DNA was extracted by DNA extraction kit according to the manufactures’ instructions (Sacace Biotechnologies- Italy). Purity of the harvested DNA was adopted by NanoDrop (Thermo SCIENTIFIC, US). In the amplification protocol, three sets of PCR premix-1 were used to check for the presence or absence of 12 possible genotypes (PCR mix-1 “16-35”, PCR mix-1 “18-59”, and PCR mix-1 “52-66”). Polymerase chain reaction (PCR) was adopted in 25 μl according to (Sacace Biotechnologies), in a PCR tube containing 5 µL of PCR-mix-1, 10 µL of 2.5 PCR buffer, 0.5 TaqF polymerase and 10 µL of template DNA were mixed. Also, control tubes were prepared to be included in the reaction. Amplification of the target sequences was conducted using PCR machine (SYNGENE, UK). PCR protocol was carried out according to Sambrook et al. (2001). Finally, the target ampilicons were monitored under UV light on 3% agarose gel, with reference to Table 1 to compare the products sizes.


Two hundred and thirty-eight (n=238) cervical smears were examined cytologically and assessed for the presence of HPV. The ages of the study population were from 15 to 80 years, with a mean of (39.7 ± 1.1 years); additionally, age groups 31-40 and 41-50 were found to be the most frequent in the study (Table 2). The cytological investigation revealed that the incidence of abnormal epithelial cells is low constituting 13 (5.5%) cases which are distributed as follows; ASC- US in 4 (1.7%) cases, LSIL in 4 (1.7%), HSIL in 5 (2.1%) cases and the majority were in the age group (41-50) and (51-60). Among the enrolled subjects, 225/238, (94.5%) were reported free from any type of cervical cancer cells, among which 88/238 (37%) were cells with inflammations, 13/238 (5.5%) cells with Estrogen effect, 11/238 (4.6%) cells with Progesterone effect, 7/238 vaginalis and the remaining 106 (44.5%) were normal cells (Table 2 and Figures 1 and 2).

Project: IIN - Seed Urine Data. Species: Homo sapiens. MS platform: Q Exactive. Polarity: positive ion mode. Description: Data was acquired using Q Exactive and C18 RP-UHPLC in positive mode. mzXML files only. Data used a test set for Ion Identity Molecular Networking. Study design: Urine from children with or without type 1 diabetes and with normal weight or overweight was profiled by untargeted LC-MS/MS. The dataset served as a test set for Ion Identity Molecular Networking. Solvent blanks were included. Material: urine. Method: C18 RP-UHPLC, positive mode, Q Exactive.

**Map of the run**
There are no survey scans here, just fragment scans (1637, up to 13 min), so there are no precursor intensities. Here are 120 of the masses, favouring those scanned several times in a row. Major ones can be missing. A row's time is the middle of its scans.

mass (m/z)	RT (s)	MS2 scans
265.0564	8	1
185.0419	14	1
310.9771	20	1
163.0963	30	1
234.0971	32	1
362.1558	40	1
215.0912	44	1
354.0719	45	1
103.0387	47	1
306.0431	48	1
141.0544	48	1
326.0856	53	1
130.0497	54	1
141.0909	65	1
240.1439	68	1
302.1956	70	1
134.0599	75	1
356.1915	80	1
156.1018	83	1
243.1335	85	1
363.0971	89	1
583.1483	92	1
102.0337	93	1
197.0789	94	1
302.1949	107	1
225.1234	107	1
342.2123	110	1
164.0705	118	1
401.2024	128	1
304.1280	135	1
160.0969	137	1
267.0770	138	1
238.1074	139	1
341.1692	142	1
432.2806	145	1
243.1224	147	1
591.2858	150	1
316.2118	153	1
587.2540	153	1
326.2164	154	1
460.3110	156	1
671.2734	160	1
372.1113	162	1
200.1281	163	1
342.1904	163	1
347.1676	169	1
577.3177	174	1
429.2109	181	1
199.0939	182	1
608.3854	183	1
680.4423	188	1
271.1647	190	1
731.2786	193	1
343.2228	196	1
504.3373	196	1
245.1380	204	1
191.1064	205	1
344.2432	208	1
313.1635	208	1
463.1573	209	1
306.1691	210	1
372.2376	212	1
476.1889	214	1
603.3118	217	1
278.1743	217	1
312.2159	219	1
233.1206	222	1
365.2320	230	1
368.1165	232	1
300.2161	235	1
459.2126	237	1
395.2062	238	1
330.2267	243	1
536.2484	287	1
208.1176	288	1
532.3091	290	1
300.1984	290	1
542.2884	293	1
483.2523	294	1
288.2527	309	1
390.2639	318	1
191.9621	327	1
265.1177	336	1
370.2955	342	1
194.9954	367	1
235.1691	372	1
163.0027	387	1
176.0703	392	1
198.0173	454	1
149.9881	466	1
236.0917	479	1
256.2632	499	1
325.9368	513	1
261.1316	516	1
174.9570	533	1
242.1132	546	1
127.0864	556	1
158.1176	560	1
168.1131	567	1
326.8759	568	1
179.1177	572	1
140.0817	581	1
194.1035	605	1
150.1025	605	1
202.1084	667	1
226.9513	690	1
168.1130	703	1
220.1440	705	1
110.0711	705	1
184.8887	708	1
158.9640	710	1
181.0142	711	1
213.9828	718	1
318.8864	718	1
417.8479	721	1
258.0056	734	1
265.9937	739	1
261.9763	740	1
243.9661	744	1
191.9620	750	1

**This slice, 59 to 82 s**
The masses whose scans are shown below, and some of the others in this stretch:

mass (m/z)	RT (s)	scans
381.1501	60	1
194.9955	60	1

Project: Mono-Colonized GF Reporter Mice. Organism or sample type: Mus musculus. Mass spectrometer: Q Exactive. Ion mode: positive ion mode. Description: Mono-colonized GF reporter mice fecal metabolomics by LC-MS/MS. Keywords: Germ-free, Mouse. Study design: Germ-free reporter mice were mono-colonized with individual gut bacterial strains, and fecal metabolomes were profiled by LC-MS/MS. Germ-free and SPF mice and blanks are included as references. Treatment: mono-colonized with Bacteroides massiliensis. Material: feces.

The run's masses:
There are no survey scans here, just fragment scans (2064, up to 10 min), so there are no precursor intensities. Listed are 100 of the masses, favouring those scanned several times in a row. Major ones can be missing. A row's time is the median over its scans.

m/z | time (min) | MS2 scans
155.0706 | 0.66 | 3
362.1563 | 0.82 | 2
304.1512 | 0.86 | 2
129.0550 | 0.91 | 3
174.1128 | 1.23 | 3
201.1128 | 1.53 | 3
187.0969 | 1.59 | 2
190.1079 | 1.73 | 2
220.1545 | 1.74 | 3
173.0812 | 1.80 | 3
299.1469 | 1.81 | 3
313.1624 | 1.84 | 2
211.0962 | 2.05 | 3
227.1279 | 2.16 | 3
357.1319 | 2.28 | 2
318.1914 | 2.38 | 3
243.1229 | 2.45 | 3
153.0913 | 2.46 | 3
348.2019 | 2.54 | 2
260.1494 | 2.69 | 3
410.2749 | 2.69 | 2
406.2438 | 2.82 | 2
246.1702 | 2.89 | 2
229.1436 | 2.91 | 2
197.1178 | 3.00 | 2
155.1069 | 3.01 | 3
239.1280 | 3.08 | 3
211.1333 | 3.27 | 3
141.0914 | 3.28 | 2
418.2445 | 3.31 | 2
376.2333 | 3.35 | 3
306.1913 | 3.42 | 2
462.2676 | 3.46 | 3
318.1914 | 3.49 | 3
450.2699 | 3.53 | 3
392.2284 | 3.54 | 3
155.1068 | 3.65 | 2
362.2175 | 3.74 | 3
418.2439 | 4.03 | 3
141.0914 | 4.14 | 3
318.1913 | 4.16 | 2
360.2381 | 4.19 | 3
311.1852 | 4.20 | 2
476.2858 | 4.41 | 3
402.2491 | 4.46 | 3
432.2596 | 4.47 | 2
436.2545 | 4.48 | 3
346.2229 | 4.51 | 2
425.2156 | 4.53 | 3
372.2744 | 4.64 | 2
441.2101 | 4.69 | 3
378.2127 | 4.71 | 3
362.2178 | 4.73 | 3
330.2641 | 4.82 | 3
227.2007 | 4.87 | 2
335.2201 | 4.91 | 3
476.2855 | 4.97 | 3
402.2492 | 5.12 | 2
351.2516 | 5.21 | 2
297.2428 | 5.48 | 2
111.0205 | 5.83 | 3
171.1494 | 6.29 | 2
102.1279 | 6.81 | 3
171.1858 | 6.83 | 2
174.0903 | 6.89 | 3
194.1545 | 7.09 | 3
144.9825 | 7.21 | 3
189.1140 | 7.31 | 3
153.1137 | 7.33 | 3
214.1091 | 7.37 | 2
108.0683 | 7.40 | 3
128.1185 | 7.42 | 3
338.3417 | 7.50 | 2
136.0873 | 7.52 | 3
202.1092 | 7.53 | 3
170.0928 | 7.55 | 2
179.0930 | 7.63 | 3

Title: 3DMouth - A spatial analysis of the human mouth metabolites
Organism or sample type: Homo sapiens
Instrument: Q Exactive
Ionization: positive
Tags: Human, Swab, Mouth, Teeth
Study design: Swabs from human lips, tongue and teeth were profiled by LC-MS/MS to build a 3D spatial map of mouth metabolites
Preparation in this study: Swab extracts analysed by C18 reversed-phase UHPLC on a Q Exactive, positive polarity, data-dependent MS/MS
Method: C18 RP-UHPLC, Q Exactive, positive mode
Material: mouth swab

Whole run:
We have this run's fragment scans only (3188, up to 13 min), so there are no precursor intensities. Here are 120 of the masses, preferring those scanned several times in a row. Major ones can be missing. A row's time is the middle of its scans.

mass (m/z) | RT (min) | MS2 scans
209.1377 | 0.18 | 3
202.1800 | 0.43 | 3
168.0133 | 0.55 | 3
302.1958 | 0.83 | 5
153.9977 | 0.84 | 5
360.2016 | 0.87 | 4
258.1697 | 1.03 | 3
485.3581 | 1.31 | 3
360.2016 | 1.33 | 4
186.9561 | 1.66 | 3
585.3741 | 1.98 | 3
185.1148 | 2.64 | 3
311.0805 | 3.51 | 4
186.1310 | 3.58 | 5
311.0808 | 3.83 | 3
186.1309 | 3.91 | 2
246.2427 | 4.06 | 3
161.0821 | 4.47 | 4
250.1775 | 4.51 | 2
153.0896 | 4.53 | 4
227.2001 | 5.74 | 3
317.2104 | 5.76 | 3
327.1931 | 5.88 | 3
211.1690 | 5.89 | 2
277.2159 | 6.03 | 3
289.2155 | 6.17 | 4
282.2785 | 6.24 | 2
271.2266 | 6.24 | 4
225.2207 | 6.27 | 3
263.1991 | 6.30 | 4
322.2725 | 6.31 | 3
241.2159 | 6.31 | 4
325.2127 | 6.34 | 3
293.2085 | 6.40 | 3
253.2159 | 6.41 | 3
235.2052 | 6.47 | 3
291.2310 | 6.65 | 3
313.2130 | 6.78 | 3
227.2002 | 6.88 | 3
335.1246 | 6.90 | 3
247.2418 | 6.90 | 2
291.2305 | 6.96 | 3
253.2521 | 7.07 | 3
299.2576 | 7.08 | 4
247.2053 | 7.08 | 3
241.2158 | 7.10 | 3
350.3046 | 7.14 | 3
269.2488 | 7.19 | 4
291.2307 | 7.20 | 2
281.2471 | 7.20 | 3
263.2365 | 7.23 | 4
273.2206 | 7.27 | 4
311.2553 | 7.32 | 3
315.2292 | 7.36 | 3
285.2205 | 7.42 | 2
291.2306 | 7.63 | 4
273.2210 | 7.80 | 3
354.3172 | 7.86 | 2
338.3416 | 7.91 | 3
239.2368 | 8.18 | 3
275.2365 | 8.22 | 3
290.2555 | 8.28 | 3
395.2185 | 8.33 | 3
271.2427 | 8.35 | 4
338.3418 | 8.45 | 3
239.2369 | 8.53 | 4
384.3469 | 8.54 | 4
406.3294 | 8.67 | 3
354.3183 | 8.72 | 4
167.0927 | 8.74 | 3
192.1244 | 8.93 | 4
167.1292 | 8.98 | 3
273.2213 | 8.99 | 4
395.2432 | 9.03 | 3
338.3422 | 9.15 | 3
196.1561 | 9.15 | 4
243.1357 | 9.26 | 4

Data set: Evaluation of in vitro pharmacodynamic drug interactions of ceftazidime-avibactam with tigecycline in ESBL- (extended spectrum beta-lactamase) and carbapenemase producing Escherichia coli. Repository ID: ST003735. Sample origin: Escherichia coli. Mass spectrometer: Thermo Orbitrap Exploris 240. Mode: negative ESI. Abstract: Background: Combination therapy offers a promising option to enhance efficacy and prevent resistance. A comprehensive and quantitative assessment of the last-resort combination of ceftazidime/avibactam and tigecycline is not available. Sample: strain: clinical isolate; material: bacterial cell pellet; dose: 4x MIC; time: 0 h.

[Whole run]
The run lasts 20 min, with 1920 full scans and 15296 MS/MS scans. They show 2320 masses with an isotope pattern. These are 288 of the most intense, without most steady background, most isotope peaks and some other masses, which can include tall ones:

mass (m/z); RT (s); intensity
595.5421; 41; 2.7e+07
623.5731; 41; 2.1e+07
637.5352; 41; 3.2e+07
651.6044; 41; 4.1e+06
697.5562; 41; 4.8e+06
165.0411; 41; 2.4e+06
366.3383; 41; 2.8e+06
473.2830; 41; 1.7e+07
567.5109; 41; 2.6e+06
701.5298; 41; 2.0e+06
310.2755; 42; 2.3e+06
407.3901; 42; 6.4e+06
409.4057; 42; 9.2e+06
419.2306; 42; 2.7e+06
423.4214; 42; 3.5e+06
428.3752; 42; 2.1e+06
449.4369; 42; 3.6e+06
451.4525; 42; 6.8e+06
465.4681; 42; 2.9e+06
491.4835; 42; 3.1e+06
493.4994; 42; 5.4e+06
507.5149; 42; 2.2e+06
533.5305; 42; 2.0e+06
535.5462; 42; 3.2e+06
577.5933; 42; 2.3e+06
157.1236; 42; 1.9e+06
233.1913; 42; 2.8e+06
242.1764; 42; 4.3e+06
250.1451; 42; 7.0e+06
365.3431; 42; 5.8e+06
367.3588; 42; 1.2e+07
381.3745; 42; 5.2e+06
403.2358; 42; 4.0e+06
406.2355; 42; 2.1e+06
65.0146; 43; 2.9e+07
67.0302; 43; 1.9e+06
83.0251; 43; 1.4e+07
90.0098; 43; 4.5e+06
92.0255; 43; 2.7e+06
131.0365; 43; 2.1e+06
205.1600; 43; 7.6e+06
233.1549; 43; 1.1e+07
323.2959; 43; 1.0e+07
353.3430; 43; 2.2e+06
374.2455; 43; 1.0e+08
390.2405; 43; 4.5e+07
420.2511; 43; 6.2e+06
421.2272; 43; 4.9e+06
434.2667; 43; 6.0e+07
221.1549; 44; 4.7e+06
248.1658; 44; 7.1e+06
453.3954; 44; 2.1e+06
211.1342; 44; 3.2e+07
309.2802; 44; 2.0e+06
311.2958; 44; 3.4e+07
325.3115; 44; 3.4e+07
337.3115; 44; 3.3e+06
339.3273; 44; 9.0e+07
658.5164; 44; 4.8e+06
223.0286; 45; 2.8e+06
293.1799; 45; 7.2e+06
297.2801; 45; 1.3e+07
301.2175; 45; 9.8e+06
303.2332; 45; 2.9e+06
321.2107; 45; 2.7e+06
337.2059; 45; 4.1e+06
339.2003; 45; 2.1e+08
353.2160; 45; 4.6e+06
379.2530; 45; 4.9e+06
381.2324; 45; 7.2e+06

Detection of HPV
HPV was detected in only six cases (2.5%), with two of them present in patients with epithelial change (2/13 hand, the remaining four genotypes were detected within cells that appeared free from any types of neoplasia as follows; HPV genotype 52 was identified in two patients with inflammatory condition and genotype 33 was present in one case with inflammation. However, HPV-58 was confirmed in women with normal smears (Figures 3 and 4 and Tables 2 and 3).